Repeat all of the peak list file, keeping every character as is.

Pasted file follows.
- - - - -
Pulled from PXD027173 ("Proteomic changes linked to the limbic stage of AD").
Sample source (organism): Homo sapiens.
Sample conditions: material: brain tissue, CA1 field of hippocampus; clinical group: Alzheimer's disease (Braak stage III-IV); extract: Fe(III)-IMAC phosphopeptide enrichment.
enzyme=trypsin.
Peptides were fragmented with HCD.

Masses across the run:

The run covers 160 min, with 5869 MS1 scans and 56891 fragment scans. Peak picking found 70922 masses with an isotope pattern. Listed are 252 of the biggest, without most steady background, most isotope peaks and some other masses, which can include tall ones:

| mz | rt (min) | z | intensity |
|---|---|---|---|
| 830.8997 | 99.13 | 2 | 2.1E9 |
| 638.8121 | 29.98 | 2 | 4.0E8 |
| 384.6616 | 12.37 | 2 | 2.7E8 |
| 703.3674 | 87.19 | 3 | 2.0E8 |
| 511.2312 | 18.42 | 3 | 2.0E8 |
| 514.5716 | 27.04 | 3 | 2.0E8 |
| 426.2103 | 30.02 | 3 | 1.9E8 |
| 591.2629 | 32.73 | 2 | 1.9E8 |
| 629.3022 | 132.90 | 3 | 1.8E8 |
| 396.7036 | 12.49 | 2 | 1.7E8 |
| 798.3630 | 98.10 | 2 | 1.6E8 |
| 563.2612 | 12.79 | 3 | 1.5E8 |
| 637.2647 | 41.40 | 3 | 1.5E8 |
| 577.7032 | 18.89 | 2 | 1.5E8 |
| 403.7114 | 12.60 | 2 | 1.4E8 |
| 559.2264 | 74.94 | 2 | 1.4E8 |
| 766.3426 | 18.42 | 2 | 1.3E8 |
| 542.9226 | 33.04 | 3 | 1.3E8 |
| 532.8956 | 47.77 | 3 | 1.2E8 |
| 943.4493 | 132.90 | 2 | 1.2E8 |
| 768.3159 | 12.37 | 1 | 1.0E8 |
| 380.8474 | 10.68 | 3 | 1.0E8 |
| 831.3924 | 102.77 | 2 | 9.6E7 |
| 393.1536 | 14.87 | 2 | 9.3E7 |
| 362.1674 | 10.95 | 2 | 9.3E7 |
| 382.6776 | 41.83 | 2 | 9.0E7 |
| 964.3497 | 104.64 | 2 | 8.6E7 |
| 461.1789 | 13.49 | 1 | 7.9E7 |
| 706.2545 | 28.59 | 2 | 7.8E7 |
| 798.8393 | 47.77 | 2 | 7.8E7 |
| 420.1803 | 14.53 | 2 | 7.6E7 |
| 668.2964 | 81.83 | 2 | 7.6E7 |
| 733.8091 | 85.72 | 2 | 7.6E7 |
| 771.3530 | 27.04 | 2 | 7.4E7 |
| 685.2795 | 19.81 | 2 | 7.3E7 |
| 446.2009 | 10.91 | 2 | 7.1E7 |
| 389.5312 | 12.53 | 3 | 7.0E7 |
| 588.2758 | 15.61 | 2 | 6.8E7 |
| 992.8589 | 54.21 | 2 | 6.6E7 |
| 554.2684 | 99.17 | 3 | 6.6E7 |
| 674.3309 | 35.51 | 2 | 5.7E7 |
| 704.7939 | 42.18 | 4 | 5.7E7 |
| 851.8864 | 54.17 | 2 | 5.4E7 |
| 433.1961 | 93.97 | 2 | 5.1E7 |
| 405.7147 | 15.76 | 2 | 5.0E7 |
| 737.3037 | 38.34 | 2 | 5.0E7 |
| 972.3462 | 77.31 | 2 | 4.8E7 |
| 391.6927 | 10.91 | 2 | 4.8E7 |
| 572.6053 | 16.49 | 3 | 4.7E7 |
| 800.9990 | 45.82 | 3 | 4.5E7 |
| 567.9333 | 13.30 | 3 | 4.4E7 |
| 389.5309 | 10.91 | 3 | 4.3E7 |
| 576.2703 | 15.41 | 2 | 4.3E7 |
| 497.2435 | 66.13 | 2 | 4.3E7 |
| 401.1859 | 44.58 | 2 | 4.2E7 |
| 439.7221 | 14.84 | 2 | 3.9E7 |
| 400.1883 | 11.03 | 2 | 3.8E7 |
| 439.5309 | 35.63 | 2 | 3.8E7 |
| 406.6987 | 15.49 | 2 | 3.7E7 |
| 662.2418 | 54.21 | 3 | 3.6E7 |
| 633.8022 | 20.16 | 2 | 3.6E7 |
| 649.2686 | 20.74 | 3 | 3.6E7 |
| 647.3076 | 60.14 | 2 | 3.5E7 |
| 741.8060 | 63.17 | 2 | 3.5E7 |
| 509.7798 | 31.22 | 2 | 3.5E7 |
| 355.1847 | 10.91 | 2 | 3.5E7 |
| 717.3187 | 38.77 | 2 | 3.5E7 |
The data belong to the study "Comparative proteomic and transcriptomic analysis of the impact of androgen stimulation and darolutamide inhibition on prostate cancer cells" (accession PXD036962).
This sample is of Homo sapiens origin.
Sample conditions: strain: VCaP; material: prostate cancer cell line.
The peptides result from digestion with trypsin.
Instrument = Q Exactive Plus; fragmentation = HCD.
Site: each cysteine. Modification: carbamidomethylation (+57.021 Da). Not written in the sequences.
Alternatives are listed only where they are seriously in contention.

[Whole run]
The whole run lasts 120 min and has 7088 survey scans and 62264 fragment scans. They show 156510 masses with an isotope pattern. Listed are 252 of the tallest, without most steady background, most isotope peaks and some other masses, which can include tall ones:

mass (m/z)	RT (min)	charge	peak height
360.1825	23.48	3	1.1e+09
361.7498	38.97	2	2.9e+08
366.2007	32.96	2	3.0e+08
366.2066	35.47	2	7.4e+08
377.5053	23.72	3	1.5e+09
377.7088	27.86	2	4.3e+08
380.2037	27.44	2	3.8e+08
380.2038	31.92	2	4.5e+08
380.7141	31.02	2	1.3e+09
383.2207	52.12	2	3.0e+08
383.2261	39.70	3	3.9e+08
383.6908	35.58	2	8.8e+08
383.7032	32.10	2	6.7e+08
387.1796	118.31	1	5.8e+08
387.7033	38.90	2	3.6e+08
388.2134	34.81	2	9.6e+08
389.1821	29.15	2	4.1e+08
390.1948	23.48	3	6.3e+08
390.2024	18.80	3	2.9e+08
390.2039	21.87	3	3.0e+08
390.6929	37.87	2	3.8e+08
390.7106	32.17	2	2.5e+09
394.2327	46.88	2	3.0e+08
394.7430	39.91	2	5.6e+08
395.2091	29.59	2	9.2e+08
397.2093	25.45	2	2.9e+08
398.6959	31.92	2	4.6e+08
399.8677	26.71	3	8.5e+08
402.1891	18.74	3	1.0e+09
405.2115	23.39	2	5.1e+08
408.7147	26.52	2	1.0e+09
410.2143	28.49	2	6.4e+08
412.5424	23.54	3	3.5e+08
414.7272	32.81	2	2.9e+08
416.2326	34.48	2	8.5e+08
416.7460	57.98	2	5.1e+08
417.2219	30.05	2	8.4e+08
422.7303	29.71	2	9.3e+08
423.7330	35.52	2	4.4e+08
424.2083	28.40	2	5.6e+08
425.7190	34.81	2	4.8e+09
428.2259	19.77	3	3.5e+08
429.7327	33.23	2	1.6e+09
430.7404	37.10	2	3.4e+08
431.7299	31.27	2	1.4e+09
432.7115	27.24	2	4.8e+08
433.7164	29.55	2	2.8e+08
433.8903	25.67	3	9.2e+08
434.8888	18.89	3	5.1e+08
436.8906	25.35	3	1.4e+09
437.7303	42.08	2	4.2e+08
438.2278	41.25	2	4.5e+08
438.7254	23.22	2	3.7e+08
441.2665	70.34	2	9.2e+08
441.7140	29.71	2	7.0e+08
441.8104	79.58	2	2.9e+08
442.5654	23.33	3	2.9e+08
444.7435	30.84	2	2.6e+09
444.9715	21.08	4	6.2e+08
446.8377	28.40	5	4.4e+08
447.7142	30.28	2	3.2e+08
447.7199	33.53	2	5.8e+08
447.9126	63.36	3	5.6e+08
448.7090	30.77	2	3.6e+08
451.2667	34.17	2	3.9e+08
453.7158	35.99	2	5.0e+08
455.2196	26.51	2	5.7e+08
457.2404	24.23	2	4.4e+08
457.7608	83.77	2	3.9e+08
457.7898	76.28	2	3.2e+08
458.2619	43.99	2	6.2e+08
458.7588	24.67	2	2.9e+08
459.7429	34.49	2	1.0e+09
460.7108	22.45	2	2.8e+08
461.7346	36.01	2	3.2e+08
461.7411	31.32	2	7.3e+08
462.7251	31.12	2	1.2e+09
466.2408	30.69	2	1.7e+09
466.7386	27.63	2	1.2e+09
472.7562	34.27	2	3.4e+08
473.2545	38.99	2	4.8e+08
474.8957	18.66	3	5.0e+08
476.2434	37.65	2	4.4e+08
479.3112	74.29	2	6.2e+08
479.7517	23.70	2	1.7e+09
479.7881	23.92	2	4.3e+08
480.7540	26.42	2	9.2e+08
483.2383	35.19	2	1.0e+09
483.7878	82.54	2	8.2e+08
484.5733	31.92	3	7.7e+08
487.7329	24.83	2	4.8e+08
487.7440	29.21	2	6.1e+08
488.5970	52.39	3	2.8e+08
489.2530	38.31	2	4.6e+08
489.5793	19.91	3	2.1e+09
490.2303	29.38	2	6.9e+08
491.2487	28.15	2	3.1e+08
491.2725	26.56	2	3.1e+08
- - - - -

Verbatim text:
Pulled from PXD027173 ("Proteomic changes linked to the limbic stage of AD").
Sample source (organism): Homo sapiens.
Sample conditions: material: brain tissue, CA1 field of hippocampus; clinical group: Alzheimer's disease (Braak stage III-IV); extract: Fe(III)-IMAC phosphopeptide enrichment.
enzyme=trypsin.
Peptides were fragmented with HCD.

Masses across the run:

The run covers 160 min, with 5869 MS1 scans and 56891 fragment scans. Peak picking found 70922 masses with an isotope pattern. Listed are 252 of the biggest, without most steady background, most isotope peaks and some other masses, which can include tall ones:

| mz | rt (min) | z | intensity |
|---|---|---|---|
| 830.8997 | 99.13 | 2 | 2.1E9 |
| 638.8121 | 29.98 | 2 | 4.0E8 |
| 384.6616 | 12.37 | 2 | 2.7E8 |
| 703.3674 | 87.19 | 3 | 2.0E8 |
| 511.2312 | 18.42 | 3 | 2.0E8 |
| 514.5716 | 27.04 | 3 | 2.0E8 |
| 426.2103 | 30.02 | 3 | 1.9E8 |
| 591.2629 | 32.73 | 2 | 1.9E8 |
| 629.3022 | 132.90 | 3 | 1.8E8 |
| 396.7036 | 12.49 | 2 | 1.7E8 |
| 798.3630 | 98.10 | 2 | 1.6E8 |
| 563.2612 | 12.79 | 3 | 1.5E8 |
| 637.2647 | 41.40 | 3 | 1.5E8 |
| 577.7032 | 18.89 | 2 | 1.5E8 |
| 403.7114 | 12.60 | 2 | 1.4E8 |
| 559.2264 | 74.94 | 2 | 1.4E8 |
| 766.3426 | 18.42 | 2 | 1.3E8 |
| 542.9226 | 33.04 | 3 | 1.3E8 |
| 532.8956 | 47.77 | 3 | 1.2E8 |
| 943.4493 | 132.90 | 2 | 1.2E8 |
| 768.3159 | 12.37 | 1 | 1.0E8 |
| 380.8474 | 10.68 | 3 | 1.0E8 |
| 831.3924 | 102.77 | 2 | 9.6E7 |
| 393.1536 | 14.87 | 2 | 9.3E7 |
| 362.1674 | 10.95 | 2 | 9.3E7 |
| 382.6776 | 41.83 | 2 | 9.0E7 |
| 964.3497 | 104.64 | 2 | 8.6E7 |
| 461.1789 | 13.49 | 1 | 7.9E7 |
| 706.2545 | 28.59 | 2 | 7.8E7 |
| 798.8393 | 47.77 | 2 | 7.8E7 |
| 420.1803 | 14.53 | 2 | 7.6E7 |
| 668.2964 | 81.83 | 2 | 7.6E7 |
| 733.8091 | 85.72 | 2 | 7.6E7 |
| 771.3530 | 27.04 | 2 | 7.4E7 |
| 685.2795 | 19.81 | 2 | 7.3E7 |
| 446.2009 | 10.91 | 2 | 7.1E7 |
| 389.5312 | 12.53 | 3 | 7.0E7 |
| 588.2758 | 15.61 | 2 | 6.8E7 |
| 992.8589 | 54.21 | 2 | 6.6E7 |
| 554.2684 | 99.17 | 3 | 6.6E7 |
| 674.3309 | 35.51 | 2 | 5.7E7 |
| 704.7939 | 42.18 | 4 | 5.7E7 |
| 851.8864 | 54.17 | 2 | 5.4E7 |
| 433.1961 | 93.97 | 2 | 5.1E7 |
| 405.7147 | 15.76 | 2 | 5.0E7 |
| 737.3037 | 38.34 | 2 | 5.0E7 |
| 972.3462 | 77.31 | 2 | 4.8E7 |
| 391.6927 | 10.91 | 2 | 4.8E7 |
| 572.6053 | 16.49 | 3 | 4.7E7 |
| 800.9990 | 45.82 | 3 | 4.5E7 |
| 567.9333 | 13.30 | 3 | 4.4E7 |
| 389.5309 | 10.91 | 3 | 4.3E7 |
| 576.2703 | 15.41 | 2 | 4.3E7 |
| 497.2435 | 66.13 | 2 | 4.3E7 |
| 401.1859 | 44.58 | 2 | 4.2E7 |
| 439.7221 | 14.84 | 2 | 3.9E7 |
| 400.1883 | 11.03 | 2 | 3.8E7 |
| 439.5309 | 35.63 | 2 | 3.8E7 |
| 406.6987 | 15.49 | 2 | 3.7E7 |
| 662.2418 | 54.21 | 3 | 3.6E7 |
| 633.8022 | 20.16 | 2 | 3.6E7 |
| 649.2686 | 20.74 | 3 | 3.6E7 |
| 647.3076 | 60.14 | 2 | 3.5E7 |
| 741.8060 | 63.17 | 2 | 3.5E7 |
| 509.7798 | 31.22 | 2 | 3.5E7 |
| 355.1847 | 10.91 | 2 | 3.5E7 |
| 717.3187 | 38.77 | 2 | 3.5E7 |
The data belong to the study "Comparative proteomic and transcriptomic analysis of the impact of androgen stimulation and darolutamide inhibition on prostate cancer cells" (accession PXD036962).
This sample is of Homo sapiens origin.
Sample conditions: strain: VCaP; material: prostate cancer cell line.
The peptides result from digestion with trypsin.
Instrument = Q Exactive Plus; fragmentation = HCD.
Site: each cysteine. Modification: carbamidomethylation (+57.021 Da). Not written in the sequences.
Alternatives are listed only where they are seriously in contention.

[Whole run]
The whole run lasts 120 min and has 7088 survey scans and 62264 fragment scans. They show 156510 masses with an isotope pattern. Listed are 252 of the tallest, without most steady background, most isotope peaks and some other masses, which can include tall ones:

mass (m/z)	RT (min)	charge	peak height
360.1825	23.48	3	1.1e+09
361.7498	38.97	2	2.9e+08
366.2007	32.96	2	3.0e+08
366.2066	35.47	2	7.4e+08
377.5053	23.72	3	1.5e+09
377.7088	27.86	2	4.3e+08
380.2037	27.44	2	3.8e+08
380.2038	31.92	2	4.5e+08
380.7141	31.02	2	1.3e+09
383.2207	52.12	2	3.0e+08
383.2261	39.70	3	3.9e+08
383.6908	35.58	2	8.8e+08
383.7032	32.10	2	6.7e+08
387.1796	118.31	1	5.8e+08
387.7033	38.90	2	3.6e+08
388.2134	34.81	2	9.6e+08
389.1821	29.15	2	4.1e+08
390.1948	23.48	3	6.3e+08
390.2024	18.80	3	2.9e+08
390.2039	21.87	3	3.0e+08
390.6929	37.87	2	3.8e+08
390.7106	32.17	2	2.5e+09
394.2327	46.88	2	3.0e+08
394.7430	39.91	2	5.6e+08
395.2091	29.59	2	9.2e+08
397.2093	25.45	2	2.9e+08
398.6959	31.92	2	4.6e+08
399.8677	26.71	3	8.5e+08
402.1891	18.74	3	1.0e+09
405.2115	23.39	2	5.1e+08
408.7147	26.52	2	1.0e+09
410.2143	28.49	2	6.4e+08
412.5424	23.54	3	3.5e+08
414.7272	32.81	2	2.9e+08
416.2326	34.48	2	8.5e+08
416.7460	57.98	2	5.1e+08
417.2219	30.05	2	8.4e+08
422.7303	29.71	2	9.3e+08
423.7330	35.52	2	4.4e+08
424.2083	28.40	2	5.6e+08
425.7190	34.81	2	4.8e+09
428.2259	19.77	3	3.5e+08
429.7327	33.23	2	1.6e+09
430.7404	37.10	2	3.4e+08
431.7299	31.27	2	1.4e+09
432.7115	27.24	2	4.8e+08
433.7164	29.55	2	2.8e+08
433.8903	25.67	3	9.2e+08
434.8888	18.89	3	5.1e+08
436.8906	25.35	3	1.4e+09
437.7303	42.08	2	4.2e+08
438.2278	41.25	2	4.5e+08
438.7254	23.22	2	3.7e+08
441.2665	70.34	2	9.2e+08
441.7140	29.71	2	7.0e+08
441.8104	79.58	2	2.9e+08
442.5654	23.33	3	2.9e+08
444.7435	30.84	2	2.6e+09
444.9715	21.08	4	6.2e+08
446.8377	28.40	5	4.4e+08
447.7142	30.28	2	3.2e+08
447.7199	33.53	2	5.8e+08
447.9126	63.36	3	5.6e+08
448.7090	30.77	2	3.6e+08
451.2667	34.17	2	3.9e+08
453.7158	35.99	2	5.0e+08
455.2196	26.51	2	5.7e+08
457.2404	24.23	2	4.4e+08
457.7608	83.77	2	3.9e+08
457.7898	76.28	2	3.2e+08
458.2619	43.99	2	6.2e+08
458.7588	24.67	2	2.9e+08
459.7429	34.49	2	1.0e+09
460.7108	22.45	2	2.8e+08
461.7346	36.01	2	3.2e+08
461.7411	31.32	2	7.3e+08
462.7251	31.12	2	1.2e+09
466.2408	30.69	2	1.7e+09
466.7386	27.63	2	1.2e+09
472.7562	34.27	2	3.4e+08
473.2545	38.99	2	4.8e+08
474.8957	18.66	3	5.0e+08
476.2434	37.65	2	4.4e+08
479.3112	74.29	2	6.2e+08
479.7517	23.70	2	1.7e+09
479.7881	23.92	2	4.3e+08
480.7540	26.42	2	9.2e+08
483.2383	35.19	2	1.0e+09
483.7878	82.54	2	8.2e+08
484.5733	31.92	3	7.7e+08
487.7329	24.83	2	4.8e+08
487.7440	29.21	2	6.1e+08
488.5970	52.39	3	2.8e+08
489.2530	38.31	2	4.6e+08
489.5793	19.91	3	2.1e+09
490.2303	29.38	2	6.9e+08
491.2487	28.15	2	3.1e+08
491.2725	26.56	2	3.1e+08